Wong, E.L.Y., Nevado, B., Osborne, O.G., Papadopulos, A.S.T., Bridle, J.R., Hiscock, S.J. & Filatov, D.A. (2020) Strong divergent selection at multiple loci in two closely related species of ragworts adapted to high and low elevations on Mount Etna.Molecular Ecology, 29(2), 394-412. DOI:10.1111/mec.15319 (IF2020 6,185; Q1 Ecology) NON-cE3c affiliated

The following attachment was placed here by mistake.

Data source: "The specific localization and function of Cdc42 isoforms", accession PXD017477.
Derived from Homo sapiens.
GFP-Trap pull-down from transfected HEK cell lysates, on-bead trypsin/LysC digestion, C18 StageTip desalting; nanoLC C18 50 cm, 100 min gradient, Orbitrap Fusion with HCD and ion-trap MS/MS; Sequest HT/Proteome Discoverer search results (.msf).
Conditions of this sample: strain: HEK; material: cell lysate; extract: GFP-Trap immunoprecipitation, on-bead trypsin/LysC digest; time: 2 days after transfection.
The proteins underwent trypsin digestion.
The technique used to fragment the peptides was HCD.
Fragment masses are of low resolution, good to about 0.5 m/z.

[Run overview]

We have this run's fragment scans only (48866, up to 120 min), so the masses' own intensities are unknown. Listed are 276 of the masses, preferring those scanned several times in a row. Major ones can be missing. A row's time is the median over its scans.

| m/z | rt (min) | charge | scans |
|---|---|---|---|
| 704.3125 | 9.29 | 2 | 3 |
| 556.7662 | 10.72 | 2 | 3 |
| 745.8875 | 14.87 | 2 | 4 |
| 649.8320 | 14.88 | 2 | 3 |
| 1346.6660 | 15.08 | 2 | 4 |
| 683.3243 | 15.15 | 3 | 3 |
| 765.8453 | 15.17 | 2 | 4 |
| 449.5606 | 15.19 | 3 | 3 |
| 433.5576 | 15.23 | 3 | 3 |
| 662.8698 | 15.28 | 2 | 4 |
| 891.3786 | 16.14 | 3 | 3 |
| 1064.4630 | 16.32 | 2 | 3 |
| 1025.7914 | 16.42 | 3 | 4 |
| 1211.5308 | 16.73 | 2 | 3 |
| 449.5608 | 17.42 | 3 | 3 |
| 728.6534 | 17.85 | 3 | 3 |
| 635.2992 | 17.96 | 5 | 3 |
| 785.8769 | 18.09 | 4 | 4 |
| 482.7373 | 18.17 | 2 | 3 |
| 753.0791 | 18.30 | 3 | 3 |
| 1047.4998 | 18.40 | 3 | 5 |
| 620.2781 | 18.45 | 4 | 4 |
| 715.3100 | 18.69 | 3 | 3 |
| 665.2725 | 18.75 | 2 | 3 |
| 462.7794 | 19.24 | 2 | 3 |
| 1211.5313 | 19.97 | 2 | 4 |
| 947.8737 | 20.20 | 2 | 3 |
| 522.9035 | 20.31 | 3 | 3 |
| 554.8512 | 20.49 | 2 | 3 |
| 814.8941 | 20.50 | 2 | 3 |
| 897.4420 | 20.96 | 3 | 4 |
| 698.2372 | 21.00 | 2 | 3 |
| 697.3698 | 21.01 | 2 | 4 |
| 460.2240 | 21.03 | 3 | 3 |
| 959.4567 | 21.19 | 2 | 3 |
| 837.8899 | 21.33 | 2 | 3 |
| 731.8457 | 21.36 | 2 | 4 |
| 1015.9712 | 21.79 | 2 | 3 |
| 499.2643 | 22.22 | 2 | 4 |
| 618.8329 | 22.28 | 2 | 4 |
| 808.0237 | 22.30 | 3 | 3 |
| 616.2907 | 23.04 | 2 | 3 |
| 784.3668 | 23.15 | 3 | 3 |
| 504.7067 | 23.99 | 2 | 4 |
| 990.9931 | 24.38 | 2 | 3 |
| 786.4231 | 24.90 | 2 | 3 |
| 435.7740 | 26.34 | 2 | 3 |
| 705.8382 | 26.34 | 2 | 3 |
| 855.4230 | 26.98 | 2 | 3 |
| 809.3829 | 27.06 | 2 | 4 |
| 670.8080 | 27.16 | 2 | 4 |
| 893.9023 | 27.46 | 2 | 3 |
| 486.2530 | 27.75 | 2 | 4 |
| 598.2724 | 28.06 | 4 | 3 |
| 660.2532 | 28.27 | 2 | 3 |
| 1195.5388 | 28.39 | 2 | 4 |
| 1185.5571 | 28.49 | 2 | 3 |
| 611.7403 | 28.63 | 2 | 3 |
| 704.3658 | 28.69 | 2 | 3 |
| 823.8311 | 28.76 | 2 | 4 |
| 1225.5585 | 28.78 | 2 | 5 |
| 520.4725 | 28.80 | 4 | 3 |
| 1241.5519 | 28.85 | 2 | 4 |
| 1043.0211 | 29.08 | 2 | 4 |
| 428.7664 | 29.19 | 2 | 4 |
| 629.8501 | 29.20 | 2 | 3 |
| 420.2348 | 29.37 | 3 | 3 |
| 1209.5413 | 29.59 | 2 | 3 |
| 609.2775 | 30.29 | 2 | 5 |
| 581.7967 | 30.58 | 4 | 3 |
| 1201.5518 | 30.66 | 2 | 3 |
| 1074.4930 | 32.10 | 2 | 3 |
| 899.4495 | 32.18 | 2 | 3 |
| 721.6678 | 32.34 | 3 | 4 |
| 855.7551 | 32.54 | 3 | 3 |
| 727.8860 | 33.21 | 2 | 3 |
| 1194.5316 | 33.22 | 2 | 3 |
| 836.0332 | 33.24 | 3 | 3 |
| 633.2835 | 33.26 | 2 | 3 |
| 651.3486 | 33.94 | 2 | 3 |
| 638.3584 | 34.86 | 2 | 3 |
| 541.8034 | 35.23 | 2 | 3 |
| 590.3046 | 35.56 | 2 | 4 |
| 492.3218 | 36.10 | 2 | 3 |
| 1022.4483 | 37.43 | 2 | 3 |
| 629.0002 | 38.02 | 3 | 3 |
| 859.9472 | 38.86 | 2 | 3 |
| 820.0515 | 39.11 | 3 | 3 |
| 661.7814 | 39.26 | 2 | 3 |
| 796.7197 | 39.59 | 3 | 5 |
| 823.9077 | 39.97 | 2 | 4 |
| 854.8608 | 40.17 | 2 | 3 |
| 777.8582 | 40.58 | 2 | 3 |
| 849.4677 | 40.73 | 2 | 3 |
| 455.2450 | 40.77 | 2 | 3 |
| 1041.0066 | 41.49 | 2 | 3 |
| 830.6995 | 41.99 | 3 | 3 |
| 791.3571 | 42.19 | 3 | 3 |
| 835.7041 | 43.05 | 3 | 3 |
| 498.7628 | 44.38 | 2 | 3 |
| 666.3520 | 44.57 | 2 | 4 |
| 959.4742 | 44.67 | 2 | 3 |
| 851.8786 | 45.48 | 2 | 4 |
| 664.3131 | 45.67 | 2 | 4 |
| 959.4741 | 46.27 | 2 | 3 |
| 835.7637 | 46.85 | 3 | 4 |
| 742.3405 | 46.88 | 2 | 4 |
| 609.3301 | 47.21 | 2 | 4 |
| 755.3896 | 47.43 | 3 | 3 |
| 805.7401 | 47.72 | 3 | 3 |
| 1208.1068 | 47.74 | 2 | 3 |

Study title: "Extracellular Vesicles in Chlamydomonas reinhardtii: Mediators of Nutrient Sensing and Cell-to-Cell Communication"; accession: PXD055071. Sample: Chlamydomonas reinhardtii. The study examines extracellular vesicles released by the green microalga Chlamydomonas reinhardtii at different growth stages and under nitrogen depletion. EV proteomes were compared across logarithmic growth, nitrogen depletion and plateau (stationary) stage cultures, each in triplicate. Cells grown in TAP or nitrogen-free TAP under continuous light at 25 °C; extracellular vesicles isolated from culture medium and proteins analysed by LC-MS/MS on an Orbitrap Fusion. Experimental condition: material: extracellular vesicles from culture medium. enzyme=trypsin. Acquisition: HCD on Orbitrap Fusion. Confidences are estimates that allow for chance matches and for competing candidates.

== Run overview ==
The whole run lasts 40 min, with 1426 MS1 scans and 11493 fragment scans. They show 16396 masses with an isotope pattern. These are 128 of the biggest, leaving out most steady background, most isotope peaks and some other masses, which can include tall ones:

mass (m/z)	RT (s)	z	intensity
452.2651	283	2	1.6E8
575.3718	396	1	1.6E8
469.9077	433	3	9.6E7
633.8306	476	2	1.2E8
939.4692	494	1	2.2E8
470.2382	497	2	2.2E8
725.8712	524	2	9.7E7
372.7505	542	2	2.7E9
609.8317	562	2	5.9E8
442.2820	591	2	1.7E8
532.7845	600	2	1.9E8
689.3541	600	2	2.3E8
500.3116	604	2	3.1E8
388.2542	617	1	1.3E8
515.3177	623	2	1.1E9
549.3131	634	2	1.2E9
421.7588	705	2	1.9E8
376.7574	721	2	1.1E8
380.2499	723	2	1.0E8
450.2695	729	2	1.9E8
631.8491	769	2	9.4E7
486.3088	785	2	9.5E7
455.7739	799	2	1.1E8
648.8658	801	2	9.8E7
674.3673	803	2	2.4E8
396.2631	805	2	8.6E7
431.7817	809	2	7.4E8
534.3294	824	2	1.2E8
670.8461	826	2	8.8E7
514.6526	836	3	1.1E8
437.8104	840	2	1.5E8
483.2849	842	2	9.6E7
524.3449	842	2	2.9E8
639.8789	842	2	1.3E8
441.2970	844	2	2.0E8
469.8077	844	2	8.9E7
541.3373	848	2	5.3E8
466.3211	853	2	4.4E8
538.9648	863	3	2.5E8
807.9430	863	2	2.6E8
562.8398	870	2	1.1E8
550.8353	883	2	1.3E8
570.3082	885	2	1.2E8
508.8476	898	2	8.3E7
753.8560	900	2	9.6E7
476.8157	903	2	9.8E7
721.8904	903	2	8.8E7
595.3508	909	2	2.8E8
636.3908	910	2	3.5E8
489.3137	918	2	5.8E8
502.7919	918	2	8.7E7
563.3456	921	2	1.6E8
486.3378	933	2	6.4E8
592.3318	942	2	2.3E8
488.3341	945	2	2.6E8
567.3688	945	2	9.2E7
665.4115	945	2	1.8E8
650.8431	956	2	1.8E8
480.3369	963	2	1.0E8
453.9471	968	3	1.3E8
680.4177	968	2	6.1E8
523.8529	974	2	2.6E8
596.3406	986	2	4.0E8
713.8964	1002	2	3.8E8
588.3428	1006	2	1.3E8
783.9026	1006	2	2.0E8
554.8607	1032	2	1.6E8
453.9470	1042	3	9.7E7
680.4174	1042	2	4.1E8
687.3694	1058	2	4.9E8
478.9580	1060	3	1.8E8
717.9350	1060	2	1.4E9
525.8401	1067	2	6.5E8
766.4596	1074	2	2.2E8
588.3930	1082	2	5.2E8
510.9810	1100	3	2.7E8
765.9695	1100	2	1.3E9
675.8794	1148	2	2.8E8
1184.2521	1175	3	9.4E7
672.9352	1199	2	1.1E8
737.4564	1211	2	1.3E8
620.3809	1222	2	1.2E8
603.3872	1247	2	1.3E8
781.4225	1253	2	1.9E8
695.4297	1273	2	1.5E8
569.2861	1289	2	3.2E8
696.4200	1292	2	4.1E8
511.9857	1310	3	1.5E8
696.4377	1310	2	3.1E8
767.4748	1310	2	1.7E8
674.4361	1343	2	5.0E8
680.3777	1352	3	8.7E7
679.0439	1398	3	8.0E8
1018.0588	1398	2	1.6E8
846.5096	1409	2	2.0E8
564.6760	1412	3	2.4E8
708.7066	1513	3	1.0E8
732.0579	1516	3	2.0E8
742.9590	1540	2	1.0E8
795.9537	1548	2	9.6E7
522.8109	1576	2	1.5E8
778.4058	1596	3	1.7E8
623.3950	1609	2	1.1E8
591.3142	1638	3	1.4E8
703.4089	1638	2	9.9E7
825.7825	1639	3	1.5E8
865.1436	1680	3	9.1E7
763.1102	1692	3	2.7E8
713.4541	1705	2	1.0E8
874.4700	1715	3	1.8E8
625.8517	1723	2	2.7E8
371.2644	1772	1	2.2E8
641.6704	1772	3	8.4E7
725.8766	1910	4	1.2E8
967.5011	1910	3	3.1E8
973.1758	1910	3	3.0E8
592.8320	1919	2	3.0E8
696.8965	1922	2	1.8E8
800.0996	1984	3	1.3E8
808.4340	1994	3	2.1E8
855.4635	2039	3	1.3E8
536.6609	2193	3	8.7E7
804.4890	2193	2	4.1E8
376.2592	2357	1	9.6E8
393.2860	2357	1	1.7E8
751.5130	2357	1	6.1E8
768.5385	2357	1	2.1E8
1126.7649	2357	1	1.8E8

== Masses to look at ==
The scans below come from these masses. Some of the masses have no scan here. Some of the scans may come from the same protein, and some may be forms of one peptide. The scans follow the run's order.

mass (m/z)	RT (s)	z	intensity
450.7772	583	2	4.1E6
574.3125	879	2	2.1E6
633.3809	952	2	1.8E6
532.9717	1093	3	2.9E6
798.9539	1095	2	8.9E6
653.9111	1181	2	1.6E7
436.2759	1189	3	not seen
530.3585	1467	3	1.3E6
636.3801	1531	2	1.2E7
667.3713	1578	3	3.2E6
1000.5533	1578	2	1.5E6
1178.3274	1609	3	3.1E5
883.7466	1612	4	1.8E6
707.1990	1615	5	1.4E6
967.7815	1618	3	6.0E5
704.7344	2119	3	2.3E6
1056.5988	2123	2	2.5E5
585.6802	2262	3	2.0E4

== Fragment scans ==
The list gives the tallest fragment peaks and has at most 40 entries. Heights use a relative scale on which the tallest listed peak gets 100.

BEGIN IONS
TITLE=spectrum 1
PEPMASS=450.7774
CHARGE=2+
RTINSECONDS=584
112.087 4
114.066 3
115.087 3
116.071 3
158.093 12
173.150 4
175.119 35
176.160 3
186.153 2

Recently diverged species present particularly informative systems for studying speciation and maintenance of genetic divergence in the face of gene flow. We investigated speciation in two closely related Senecio species, S. aethnensis and S. chrysanthemifolius, which grow at high and low elevations, respectively, on Mount Etna, Sicily and form a hybrid zone at intermediate elevations. We used a newly generated genome‐wide single nucleotide polymorphism (SNP) dataset from 192 individuals collected over 18 localities along an elevational gradient to reconstruct the likely history of speciation, identify highly differentiated SNPs, and estimate the strength of divergent selection. We found that speciation in this system involved heterogeneous and bidirectional gene flow along the genome, and species experienced marked population size changes in the past. Furthermore, we identified highly‐differentiated SNPs between the species, some of which are located in genes potentially involved in ecological differences between species (such as photosynthesis and UV response). We analysed the shape of these SNPs’ allele frequency clines along the elevational gradient. These clines show significantly variable coincidence and concordance, indicative of the presence of multifarious selective forces. Selection against hybrids is estimated to be very strong (0.16–0.78) and one of the highest reported in literature. The combination of strong cumulative selection across the genome and previously identified intrinsic incompatibilities probably work together to maintain the genetic and phenotypic differentiation between these species – pointing to the importance of considering both intrinsic and extrinsic factors when studying divergence and speciation.